Technology, institutions, and government policies /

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Bibliographic Details
Imprint:New York : St. Martin's, 1985.
Description:x, 265 p. : ill. ; 23 cm.
Subject:Technology and state
Technology and state -- Developing countries
Technology and state.
Developing countries.
Format: Print Book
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Hidden Bibliographic Details
Other authors / contributors:James, Jeffrey
Watanabe, Susumu
ISBN:0312790066 : $29.95
Notes:Includes bibliographies and indexes.
Review by Choice Review

Assumptions about government's role in the promotion, transfer, or dissemination of technology for modernization or ``re-industrialization'' are profligate. This volume, the result of a project sponsored by the International Labour Office (ILO), clarifies what is known about this role and how it can be improved. The eight contributions, written by academic economists and staff researchers from the ILO, UN Conference on Trade and Development, World Bank, and Organization for Economic Cooperation and Development, are divided into three sections. First, James and Watanabe summarize the major issues addressed by the volume. Second, a series of ``conceptual approach'' essays examine the effect of political economy factors on ``appropriate technology,'' the application of game theory to choosing technology, and the relationship between appropriate technology and the composition of poverty within countries. Finally, a series of ``empirical'' essays-valuable in their own right as case studies-examine government tools to promote technology in Egypt and Japan, and (externally) through the actions of bi- and multilateral aid organizations. The diversity of methodologies, voluminous references, and high quality of writing and analysis throughout this volume bear promise to its value for academics interested in technology and political modernization. University collections.-D.L. Feldman, Moorhead State University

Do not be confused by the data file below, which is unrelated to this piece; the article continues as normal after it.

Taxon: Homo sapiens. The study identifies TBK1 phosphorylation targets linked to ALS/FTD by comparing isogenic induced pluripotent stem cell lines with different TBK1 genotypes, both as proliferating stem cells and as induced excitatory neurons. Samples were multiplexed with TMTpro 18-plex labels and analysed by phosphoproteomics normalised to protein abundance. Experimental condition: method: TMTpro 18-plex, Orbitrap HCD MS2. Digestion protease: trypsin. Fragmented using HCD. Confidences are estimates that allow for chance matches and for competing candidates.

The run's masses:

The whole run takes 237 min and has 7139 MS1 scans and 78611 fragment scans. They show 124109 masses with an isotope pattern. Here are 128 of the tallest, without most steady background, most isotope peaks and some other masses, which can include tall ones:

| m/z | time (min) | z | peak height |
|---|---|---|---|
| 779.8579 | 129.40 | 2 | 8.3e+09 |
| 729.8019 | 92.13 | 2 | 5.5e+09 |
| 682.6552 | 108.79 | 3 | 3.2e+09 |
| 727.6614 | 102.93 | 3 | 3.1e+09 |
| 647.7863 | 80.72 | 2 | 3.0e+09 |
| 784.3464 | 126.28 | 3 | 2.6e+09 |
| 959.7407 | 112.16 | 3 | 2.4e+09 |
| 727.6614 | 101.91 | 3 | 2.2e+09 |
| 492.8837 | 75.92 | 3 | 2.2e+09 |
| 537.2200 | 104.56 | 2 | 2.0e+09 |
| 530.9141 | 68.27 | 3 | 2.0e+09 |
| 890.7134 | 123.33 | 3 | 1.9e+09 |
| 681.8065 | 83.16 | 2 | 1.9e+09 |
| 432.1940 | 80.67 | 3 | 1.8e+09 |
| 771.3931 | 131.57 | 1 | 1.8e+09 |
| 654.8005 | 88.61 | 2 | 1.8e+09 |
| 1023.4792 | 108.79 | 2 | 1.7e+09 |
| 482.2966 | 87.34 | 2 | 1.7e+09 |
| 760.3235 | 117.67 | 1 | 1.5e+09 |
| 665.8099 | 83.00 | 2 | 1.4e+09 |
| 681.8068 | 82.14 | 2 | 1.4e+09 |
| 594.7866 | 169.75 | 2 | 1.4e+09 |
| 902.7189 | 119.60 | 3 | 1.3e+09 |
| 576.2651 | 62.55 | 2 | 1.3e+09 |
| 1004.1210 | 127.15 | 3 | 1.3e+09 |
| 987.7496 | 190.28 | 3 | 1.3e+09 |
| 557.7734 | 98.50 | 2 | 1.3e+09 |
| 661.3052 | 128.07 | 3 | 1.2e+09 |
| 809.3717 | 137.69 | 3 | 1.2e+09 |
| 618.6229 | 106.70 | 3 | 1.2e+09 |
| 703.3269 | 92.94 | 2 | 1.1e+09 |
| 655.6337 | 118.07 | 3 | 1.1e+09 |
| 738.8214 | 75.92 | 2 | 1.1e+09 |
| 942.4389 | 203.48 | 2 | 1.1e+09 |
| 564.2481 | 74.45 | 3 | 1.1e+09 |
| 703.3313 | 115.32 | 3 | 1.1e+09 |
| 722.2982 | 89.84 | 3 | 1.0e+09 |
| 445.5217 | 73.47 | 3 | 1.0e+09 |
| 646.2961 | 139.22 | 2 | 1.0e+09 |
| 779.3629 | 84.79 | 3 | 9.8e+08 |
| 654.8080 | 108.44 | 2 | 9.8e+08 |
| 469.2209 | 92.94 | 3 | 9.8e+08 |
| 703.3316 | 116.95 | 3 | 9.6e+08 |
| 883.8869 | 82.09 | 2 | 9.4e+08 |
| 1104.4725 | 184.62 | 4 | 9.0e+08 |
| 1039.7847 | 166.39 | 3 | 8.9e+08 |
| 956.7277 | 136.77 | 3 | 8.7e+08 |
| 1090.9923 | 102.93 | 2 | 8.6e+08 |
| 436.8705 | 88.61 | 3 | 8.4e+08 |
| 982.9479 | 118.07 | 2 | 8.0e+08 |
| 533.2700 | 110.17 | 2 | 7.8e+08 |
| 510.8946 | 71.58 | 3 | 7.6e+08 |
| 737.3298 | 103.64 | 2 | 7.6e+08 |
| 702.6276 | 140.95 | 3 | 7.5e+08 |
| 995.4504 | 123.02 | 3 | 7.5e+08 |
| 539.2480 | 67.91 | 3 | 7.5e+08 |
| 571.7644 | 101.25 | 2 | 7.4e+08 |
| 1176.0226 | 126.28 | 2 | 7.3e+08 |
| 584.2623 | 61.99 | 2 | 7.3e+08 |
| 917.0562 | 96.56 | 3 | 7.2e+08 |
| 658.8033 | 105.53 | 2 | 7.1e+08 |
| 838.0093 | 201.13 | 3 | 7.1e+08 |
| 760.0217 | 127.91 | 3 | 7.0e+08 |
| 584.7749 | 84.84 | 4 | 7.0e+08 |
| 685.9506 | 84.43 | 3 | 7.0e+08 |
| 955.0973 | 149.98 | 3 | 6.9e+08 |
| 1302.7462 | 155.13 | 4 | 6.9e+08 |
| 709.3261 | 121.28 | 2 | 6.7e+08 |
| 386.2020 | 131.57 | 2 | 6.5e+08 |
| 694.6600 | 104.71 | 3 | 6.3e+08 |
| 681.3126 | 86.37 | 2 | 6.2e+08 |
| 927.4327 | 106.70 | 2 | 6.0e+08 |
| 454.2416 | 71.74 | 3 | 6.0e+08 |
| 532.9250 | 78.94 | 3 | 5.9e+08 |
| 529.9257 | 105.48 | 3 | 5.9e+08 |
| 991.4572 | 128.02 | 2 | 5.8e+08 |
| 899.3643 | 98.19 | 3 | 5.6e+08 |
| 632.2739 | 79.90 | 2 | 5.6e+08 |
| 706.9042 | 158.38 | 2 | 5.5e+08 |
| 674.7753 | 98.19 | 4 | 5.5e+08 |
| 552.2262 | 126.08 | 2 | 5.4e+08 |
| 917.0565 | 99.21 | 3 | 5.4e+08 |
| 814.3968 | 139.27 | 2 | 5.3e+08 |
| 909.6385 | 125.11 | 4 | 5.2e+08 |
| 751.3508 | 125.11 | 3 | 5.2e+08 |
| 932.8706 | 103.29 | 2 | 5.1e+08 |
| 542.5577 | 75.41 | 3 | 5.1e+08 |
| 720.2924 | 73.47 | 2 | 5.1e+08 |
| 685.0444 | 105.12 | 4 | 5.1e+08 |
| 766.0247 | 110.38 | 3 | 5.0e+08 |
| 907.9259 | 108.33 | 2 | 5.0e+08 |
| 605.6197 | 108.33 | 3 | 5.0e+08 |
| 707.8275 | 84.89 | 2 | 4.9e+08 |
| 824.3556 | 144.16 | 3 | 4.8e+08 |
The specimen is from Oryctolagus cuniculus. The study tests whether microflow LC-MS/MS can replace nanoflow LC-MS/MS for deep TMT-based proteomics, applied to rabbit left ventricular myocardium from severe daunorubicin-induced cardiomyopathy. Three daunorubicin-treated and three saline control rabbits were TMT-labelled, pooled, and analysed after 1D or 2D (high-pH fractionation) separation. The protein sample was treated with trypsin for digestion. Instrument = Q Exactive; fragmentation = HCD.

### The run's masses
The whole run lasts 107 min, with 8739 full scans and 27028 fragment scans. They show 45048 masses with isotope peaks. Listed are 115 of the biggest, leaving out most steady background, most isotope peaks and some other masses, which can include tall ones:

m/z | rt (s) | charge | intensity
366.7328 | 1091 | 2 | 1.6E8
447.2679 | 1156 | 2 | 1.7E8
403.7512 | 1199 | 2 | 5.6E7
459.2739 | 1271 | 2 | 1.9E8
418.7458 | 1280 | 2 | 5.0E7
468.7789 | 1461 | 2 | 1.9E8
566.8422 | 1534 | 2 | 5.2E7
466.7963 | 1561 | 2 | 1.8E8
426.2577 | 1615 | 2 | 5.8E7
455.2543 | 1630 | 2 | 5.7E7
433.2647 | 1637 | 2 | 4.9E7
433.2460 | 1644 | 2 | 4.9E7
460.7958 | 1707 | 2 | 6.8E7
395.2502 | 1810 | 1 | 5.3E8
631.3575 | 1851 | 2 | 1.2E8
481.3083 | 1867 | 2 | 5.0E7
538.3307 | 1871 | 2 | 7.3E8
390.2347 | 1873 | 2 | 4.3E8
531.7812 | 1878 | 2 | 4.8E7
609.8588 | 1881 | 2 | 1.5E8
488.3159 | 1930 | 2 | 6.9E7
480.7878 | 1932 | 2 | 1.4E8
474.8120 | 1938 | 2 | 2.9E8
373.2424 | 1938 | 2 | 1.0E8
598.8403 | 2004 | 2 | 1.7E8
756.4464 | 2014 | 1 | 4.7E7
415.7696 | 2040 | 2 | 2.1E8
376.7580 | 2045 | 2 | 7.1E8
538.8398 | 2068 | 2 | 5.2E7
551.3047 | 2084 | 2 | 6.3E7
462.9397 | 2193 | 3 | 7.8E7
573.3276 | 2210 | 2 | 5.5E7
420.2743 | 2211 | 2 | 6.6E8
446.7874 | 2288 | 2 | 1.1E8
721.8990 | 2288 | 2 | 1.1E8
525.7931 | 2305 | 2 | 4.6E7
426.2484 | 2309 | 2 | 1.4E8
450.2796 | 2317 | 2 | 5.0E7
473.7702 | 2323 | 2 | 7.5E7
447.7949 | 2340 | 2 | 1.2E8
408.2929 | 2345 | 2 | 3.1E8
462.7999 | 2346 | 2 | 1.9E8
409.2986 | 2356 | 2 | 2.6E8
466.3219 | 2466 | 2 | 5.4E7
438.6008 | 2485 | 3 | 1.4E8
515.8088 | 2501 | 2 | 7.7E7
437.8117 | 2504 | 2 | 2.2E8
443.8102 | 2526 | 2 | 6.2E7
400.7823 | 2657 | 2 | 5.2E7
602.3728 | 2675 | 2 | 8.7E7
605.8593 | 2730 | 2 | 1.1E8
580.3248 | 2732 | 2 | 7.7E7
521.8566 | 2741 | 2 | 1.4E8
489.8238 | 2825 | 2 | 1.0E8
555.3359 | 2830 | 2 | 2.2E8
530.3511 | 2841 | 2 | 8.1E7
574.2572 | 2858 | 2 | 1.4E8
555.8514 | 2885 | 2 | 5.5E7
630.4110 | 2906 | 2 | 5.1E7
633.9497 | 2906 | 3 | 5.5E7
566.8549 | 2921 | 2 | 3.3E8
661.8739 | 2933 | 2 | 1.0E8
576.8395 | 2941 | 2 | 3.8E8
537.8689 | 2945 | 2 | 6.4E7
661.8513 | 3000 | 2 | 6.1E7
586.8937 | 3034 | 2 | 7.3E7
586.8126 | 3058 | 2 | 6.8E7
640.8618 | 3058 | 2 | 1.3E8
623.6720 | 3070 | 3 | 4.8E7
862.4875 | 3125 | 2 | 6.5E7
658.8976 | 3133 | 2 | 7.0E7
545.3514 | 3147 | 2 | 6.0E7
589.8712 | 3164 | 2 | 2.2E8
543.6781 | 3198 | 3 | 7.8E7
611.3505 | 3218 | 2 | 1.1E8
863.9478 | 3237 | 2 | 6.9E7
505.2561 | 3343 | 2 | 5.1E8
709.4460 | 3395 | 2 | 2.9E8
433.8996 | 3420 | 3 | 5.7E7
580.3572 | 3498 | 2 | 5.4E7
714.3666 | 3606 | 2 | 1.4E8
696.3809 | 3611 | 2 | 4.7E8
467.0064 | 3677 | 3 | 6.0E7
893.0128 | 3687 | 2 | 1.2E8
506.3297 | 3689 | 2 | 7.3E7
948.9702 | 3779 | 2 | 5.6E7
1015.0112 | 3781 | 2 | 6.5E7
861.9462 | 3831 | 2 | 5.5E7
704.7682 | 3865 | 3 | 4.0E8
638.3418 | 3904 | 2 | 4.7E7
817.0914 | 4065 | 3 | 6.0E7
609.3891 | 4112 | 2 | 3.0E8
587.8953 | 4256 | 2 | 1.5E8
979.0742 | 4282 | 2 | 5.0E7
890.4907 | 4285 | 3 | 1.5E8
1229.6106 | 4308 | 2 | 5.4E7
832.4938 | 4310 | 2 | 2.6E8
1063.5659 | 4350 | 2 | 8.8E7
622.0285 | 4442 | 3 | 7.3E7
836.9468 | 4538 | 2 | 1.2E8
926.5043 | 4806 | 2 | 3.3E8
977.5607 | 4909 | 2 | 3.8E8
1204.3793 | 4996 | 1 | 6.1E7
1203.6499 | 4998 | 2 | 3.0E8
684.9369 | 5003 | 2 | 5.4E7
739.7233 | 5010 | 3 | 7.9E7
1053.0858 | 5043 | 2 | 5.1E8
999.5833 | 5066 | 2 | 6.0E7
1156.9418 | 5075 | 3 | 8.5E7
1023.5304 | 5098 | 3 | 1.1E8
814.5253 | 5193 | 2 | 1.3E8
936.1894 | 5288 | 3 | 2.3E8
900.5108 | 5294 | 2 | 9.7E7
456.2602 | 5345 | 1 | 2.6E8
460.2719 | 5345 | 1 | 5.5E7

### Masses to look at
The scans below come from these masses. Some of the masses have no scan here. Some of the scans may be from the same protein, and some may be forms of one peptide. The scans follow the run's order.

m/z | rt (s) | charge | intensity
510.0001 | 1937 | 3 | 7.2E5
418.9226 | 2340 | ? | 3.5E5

Copyright American Library Association, used with permission.
Review by Choice Review